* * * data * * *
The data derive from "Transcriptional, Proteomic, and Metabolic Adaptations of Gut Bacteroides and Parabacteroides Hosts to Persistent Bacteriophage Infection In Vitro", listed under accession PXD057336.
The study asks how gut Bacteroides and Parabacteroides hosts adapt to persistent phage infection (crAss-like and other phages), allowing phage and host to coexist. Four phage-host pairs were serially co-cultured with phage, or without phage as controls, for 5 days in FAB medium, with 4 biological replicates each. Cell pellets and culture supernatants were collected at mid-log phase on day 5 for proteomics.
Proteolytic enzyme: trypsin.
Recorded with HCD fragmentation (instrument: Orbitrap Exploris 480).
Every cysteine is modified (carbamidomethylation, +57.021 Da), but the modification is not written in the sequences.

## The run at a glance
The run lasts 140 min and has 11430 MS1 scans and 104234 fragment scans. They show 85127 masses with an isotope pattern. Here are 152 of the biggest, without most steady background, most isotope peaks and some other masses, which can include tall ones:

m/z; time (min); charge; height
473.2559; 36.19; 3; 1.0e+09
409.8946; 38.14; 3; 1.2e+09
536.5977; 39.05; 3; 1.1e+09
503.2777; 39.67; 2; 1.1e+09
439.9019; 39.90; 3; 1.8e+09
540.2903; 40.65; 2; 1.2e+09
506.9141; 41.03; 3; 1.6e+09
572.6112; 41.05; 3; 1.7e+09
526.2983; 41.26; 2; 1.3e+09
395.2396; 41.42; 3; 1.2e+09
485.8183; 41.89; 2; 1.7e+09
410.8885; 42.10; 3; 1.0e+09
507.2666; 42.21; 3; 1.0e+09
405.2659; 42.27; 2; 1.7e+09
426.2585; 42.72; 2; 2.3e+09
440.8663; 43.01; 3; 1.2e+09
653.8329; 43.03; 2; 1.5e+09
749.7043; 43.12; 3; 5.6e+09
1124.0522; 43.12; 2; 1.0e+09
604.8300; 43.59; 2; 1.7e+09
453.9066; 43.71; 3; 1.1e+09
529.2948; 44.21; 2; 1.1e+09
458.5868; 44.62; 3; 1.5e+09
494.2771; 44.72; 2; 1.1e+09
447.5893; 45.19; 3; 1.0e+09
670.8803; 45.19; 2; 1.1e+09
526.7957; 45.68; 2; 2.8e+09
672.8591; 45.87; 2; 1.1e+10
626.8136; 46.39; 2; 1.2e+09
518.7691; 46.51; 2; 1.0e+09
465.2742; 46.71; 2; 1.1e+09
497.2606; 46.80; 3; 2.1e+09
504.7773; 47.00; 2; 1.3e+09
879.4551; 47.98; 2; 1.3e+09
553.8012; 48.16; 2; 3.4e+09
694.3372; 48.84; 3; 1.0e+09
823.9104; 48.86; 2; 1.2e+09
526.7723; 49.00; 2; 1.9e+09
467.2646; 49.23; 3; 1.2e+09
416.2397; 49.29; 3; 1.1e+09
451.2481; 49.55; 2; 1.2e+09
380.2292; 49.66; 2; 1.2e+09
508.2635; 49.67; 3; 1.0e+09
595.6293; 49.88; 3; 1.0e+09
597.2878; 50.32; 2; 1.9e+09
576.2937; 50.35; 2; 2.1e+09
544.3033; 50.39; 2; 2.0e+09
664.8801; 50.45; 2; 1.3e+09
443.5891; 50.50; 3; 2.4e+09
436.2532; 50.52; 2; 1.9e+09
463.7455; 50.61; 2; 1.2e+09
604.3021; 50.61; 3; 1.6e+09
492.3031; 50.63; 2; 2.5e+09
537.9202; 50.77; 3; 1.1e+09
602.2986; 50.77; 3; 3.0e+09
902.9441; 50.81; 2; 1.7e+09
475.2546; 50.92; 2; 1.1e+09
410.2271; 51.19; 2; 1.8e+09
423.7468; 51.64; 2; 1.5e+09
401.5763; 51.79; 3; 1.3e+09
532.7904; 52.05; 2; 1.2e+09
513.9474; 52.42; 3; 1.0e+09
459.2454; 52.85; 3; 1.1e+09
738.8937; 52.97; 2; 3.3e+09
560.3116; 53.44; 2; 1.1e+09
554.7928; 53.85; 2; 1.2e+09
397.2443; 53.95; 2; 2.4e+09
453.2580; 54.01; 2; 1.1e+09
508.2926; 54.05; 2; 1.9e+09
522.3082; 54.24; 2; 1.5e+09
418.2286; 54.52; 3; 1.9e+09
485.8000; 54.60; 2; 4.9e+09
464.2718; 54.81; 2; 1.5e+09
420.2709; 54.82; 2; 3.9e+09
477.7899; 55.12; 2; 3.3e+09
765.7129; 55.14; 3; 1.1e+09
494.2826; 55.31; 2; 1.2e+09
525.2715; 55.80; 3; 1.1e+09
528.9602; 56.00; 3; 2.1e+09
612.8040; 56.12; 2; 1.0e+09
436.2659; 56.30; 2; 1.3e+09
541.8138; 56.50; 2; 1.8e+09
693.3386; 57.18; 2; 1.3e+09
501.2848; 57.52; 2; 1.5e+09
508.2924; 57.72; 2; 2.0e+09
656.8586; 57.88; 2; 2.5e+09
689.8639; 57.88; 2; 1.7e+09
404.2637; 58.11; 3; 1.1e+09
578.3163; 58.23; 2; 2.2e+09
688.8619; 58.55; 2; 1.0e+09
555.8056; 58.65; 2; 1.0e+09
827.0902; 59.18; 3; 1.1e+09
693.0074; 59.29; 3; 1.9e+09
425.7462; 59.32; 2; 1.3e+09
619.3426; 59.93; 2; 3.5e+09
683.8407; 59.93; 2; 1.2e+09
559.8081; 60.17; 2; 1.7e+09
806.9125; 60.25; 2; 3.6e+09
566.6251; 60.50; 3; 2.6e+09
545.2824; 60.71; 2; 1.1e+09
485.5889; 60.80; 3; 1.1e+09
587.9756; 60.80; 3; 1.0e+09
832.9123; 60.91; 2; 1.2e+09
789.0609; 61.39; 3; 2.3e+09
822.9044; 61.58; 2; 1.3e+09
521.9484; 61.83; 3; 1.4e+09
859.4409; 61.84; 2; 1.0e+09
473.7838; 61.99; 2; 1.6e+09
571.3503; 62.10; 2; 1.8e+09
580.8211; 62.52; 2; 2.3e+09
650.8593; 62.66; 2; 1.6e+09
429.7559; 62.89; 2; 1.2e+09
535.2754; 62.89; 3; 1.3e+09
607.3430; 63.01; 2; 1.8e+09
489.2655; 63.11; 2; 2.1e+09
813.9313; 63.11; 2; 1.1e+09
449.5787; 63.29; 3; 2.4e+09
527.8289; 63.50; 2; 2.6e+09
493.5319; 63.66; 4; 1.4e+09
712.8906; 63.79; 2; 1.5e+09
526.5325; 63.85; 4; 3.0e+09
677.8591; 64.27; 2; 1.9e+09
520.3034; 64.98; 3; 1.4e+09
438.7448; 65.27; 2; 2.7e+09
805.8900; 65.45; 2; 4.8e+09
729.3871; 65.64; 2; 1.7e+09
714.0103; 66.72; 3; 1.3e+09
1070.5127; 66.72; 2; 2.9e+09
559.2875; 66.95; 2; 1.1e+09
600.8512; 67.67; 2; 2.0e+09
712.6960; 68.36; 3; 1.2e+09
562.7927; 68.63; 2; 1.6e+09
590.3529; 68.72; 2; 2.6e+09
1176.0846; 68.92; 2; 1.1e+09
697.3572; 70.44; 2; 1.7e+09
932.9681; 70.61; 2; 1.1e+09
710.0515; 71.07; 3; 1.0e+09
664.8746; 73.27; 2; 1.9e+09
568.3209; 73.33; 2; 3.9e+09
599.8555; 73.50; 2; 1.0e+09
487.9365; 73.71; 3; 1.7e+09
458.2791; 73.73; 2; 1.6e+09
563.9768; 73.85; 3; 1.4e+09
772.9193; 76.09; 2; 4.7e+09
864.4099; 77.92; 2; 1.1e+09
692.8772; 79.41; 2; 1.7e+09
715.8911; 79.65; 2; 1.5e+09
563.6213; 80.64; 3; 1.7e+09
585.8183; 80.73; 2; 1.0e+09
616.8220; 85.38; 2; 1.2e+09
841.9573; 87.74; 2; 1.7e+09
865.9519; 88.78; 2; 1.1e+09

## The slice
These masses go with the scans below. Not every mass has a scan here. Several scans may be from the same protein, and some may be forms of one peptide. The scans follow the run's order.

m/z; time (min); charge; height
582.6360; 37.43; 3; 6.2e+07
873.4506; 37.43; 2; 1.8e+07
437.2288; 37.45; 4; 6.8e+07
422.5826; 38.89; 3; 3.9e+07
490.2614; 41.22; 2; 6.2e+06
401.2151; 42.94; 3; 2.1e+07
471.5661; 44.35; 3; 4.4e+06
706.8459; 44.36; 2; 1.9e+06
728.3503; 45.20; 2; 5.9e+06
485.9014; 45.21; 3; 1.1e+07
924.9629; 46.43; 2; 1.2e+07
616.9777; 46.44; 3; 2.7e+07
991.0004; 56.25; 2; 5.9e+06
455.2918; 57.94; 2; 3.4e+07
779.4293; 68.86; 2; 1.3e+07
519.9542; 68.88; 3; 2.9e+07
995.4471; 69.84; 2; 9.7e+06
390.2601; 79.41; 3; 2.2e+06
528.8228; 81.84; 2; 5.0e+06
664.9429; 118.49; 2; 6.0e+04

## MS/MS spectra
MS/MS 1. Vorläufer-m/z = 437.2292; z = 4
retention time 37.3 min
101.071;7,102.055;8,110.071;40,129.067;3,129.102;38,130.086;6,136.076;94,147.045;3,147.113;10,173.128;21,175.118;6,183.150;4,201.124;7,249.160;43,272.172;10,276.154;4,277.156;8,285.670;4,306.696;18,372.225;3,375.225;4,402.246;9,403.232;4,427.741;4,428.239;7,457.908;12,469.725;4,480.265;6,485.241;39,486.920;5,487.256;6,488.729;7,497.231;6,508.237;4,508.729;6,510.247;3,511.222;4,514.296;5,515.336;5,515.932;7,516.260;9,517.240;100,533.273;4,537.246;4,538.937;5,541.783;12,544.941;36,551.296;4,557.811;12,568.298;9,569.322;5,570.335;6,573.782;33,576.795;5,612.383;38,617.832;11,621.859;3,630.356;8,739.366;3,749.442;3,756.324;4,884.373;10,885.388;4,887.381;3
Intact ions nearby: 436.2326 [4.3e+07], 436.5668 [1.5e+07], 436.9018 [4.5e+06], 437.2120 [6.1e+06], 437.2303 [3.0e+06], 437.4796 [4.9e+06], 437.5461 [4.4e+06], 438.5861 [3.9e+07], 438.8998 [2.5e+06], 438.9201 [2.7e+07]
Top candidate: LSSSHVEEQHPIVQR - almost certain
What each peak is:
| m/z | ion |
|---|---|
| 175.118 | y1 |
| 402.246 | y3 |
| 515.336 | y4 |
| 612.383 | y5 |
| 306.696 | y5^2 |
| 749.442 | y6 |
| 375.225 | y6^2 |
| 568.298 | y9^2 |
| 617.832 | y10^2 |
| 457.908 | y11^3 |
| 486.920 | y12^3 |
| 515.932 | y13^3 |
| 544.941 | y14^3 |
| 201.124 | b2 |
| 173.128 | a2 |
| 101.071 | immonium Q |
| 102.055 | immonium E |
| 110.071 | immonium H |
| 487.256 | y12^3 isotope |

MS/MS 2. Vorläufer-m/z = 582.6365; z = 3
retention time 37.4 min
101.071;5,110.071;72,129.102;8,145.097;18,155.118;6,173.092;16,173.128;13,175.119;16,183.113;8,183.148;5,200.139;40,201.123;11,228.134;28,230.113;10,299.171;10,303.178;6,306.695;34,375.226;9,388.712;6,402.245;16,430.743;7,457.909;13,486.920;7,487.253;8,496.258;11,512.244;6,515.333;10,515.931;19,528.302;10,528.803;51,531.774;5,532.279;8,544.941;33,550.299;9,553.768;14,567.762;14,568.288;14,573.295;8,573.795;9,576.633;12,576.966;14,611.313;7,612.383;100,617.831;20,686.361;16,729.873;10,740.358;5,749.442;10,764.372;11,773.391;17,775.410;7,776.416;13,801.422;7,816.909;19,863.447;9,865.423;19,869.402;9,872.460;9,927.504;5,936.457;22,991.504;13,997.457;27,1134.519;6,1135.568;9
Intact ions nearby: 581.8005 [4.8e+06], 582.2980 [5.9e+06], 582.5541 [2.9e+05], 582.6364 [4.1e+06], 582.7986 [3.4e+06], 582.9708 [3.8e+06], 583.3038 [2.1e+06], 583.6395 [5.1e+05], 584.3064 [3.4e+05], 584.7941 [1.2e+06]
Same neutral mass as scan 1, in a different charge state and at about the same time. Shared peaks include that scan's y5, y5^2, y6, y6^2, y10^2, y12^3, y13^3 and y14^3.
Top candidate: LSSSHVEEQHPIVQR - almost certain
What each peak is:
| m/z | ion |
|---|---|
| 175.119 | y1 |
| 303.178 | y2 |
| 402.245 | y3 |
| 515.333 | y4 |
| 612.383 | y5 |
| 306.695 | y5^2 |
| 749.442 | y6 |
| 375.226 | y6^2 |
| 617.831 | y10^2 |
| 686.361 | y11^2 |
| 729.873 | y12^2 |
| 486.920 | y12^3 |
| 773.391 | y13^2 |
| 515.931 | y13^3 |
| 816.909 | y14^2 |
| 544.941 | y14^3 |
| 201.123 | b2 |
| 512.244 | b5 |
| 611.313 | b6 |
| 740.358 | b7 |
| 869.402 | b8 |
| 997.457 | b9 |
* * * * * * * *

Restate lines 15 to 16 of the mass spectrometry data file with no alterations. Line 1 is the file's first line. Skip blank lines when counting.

506.9141; 41.03; 3; 1.6e+09
572.6112; 41.05; 3; 1.7e+09